Posted 04/14/2017   07:57 am  Show Profile Bookmark this reply Add Jharycki to your friends list  Get a Link to this Reply
New to this all. Don't know what I have here. Was hoping to learn more and even a value. It's a little bit on the rougher side has a tear in the top of it. Can't find anything about on the internet.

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United States
848 Posts
Posted 04/14/2017   5:58 pm  Show Profile Bookmark this reply Add GregAlex to your friends list  Get a Link to this Reply
You'll find this same stamp in a post on page five of this thread. I believe the catalog number is TE38. I'm not confident about placing a value on it, maybe Denim Dan will chime in.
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Valued Member
United States
42 Posts
Posted 04/19/2017   08:45 am  Show Profile Bookmark this reply Add DenimDan to your friends list  Get a Link to this Reply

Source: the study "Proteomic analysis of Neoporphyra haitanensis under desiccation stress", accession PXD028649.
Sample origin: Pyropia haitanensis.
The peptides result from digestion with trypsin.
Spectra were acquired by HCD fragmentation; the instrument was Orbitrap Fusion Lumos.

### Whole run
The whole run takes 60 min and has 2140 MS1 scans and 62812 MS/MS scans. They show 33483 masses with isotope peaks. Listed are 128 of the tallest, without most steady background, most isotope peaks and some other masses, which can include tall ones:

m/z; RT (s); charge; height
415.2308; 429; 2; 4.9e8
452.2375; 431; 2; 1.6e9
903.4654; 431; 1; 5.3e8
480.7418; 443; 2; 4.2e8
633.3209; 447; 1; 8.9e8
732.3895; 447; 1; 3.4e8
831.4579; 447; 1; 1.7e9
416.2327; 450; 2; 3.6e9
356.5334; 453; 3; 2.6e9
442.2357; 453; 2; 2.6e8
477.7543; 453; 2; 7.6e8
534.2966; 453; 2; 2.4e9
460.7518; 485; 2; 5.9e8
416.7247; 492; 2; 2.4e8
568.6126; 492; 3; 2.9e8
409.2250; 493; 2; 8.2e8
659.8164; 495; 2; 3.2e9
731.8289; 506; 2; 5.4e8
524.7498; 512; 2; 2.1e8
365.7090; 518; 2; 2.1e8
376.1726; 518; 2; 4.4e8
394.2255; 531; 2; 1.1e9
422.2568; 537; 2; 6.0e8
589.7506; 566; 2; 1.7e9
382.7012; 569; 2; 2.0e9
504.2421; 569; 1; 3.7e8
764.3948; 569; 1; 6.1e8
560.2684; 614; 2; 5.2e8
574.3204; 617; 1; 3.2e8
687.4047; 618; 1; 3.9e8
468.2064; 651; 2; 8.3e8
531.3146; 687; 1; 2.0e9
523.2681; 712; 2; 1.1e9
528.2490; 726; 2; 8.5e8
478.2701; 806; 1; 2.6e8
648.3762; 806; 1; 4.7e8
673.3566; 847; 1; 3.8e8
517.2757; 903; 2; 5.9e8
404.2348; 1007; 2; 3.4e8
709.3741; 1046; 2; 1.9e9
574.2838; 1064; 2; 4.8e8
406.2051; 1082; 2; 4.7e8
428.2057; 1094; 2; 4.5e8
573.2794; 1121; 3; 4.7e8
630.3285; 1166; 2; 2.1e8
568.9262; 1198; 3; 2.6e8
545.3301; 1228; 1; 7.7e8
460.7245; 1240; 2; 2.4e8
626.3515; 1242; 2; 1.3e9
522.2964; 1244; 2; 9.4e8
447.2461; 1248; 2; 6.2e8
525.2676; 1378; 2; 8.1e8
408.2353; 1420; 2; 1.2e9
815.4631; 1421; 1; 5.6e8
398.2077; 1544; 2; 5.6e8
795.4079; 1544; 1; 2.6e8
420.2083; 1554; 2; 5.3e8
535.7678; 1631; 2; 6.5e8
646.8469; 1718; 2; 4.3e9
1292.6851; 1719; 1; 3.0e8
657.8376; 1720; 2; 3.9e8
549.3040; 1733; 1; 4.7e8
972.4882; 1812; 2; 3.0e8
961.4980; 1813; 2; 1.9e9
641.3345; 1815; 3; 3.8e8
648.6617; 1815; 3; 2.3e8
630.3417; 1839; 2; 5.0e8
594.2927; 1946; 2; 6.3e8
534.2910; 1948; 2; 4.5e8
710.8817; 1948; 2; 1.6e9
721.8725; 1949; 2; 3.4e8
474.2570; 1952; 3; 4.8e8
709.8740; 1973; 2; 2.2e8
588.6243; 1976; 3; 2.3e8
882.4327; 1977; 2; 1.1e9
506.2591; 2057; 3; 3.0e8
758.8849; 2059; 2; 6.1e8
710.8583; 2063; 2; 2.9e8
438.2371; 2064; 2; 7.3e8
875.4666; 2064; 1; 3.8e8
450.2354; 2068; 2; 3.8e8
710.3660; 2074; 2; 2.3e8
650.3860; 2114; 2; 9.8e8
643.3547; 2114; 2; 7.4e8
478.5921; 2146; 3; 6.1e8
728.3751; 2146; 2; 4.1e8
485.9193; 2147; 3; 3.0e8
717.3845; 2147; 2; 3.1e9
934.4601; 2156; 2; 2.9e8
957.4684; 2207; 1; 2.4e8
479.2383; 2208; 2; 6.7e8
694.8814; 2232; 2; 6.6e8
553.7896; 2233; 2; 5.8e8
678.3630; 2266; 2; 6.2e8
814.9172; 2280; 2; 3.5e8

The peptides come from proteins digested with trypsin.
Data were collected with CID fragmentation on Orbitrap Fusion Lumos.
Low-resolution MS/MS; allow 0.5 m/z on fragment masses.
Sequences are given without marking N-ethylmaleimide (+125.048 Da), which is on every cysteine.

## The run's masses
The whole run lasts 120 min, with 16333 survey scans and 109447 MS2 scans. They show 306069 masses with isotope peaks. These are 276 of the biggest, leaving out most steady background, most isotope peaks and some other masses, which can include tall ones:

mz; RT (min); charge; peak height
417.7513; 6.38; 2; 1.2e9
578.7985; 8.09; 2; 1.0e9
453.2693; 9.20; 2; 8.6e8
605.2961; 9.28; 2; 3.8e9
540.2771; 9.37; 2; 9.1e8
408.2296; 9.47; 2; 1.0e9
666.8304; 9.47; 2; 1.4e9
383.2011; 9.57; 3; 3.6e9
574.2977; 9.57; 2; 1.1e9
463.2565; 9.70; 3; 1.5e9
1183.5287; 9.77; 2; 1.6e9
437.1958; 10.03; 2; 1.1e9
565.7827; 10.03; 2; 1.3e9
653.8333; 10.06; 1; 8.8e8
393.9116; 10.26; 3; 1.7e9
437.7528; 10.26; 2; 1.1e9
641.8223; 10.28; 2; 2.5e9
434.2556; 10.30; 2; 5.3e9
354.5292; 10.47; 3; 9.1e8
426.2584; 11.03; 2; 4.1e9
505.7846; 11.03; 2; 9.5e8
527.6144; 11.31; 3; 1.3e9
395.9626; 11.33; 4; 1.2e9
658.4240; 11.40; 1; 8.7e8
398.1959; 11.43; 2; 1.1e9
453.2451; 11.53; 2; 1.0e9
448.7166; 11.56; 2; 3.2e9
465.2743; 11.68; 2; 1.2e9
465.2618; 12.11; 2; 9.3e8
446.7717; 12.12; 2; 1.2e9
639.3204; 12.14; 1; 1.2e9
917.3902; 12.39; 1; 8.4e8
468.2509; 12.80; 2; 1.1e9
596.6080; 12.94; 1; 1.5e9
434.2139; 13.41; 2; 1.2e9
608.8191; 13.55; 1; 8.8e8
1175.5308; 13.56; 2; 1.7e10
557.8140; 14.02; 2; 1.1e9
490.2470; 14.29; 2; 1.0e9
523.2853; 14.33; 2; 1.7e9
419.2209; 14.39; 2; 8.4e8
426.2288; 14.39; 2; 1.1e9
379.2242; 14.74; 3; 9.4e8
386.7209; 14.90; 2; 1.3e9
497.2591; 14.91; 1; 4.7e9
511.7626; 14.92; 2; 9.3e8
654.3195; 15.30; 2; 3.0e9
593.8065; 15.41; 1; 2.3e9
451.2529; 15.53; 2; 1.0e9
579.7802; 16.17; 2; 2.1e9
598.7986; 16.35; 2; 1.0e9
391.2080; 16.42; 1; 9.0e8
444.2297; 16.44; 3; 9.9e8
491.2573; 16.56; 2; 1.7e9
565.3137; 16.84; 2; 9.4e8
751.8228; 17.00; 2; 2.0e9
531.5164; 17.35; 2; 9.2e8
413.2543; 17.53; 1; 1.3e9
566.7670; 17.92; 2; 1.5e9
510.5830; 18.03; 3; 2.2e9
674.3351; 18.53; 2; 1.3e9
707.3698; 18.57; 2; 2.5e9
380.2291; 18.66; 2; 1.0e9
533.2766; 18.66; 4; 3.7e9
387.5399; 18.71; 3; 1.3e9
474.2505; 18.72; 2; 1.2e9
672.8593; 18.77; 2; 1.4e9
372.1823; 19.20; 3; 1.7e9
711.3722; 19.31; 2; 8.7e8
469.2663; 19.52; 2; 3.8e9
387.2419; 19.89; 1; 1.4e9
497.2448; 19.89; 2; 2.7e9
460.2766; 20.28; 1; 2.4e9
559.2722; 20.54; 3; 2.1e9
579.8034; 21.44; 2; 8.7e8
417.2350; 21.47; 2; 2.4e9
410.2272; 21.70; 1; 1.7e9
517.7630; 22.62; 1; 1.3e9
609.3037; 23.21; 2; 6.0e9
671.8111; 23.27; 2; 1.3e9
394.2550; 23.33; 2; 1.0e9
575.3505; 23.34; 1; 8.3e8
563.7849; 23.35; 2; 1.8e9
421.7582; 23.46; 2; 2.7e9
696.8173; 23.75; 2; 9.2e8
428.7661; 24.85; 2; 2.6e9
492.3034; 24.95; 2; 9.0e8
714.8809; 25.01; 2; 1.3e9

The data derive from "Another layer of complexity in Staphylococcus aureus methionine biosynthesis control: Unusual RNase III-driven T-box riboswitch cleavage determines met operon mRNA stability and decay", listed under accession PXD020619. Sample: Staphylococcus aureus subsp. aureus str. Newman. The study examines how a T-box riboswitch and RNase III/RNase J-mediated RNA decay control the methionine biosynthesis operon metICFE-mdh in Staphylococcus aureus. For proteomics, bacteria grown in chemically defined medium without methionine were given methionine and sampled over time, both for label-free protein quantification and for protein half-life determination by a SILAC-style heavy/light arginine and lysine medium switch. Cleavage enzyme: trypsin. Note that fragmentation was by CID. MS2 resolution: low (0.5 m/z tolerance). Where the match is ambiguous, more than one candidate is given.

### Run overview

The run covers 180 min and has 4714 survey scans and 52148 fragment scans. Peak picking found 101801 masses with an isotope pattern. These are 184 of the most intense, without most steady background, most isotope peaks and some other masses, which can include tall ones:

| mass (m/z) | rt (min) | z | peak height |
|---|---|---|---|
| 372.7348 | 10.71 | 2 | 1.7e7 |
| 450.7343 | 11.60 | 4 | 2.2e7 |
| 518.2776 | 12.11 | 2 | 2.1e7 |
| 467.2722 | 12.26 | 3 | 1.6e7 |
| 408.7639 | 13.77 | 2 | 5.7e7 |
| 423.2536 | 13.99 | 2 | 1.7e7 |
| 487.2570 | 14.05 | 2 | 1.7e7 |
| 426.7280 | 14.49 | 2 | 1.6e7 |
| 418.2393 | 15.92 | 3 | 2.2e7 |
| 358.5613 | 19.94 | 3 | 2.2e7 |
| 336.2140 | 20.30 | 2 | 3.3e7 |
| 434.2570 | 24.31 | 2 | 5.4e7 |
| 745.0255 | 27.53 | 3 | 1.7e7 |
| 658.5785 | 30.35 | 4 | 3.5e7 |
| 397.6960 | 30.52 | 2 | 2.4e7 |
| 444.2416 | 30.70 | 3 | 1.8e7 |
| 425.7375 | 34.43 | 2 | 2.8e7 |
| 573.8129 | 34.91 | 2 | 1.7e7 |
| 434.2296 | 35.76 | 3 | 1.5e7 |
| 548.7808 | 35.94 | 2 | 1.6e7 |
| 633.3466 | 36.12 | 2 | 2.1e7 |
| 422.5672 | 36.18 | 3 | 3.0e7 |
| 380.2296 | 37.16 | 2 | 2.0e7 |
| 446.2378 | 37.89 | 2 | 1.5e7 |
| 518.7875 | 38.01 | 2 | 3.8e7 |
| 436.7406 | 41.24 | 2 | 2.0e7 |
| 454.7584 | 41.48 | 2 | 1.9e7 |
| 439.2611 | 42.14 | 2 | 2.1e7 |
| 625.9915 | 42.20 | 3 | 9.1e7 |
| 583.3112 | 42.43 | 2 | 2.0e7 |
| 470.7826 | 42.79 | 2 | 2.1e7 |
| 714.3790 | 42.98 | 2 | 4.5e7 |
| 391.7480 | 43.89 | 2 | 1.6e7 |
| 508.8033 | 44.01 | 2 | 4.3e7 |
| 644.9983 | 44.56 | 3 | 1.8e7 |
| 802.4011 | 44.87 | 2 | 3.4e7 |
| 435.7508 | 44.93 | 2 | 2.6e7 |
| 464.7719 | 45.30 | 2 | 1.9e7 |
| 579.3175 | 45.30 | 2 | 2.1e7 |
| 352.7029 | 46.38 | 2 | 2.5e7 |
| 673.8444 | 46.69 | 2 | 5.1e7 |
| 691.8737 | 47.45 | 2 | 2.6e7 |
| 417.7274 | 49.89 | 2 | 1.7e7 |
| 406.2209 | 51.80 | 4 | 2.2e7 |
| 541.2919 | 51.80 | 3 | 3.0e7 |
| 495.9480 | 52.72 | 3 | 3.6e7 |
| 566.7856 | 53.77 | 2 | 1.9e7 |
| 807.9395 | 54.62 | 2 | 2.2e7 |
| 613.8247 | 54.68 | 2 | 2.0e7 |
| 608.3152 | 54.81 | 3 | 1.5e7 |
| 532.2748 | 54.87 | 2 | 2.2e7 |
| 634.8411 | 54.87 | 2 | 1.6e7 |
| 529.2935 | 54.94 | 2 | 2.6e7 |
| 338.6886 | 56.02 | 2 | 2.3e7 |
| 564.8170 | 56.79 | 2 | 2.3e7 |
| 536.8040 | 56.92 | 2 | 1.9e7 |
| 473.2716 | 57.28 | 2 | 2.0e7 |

That is indeed TE 38. I think I bought mine retail from either Eric Jackson or Richard Friedberg. That would have been a few years ago. I think I paid ~$30-40 then. Mine isn't perfect either. I used to track auction sales of these stamps. My guess would be it could go at auction for ~$20.

Thanks for posting! I can never see enough of these.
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United States
254 Posts
Posted 04/19/2017   4:22 pm  Show Profile Bookmark this reply Add Daveinva47 to your friends list  Get a Link to this Reply
I think this meets the subject of the thread?

This is the only one of these I have.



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638 Posts
Posted 04/20/2017   07:08 am  Show Profile Bookmark this reply Add revenuermd to your friends list  Get a Link to this Reply
The special tax stamp for Dealer in Manufactured Tobacco is especially wonderful because if is an example of actual use, not one of the Deats & Sterling remainders. Up to and including fiscal year 1885 the Deats & Sterling remainders are the bulk of what we see of these receipts for the payment of these special occupational taxes. Intaglio printed from recess engraved plates by the BEP beginning with 1872. In 1914 they switched to offset lithography and the size of these was greatly reduced and simplified in 1920. After 1953 they switched to generic forms that could be filled out and printed on tractor feed printers in the regional Internal Revenue offices.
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Ron Lesher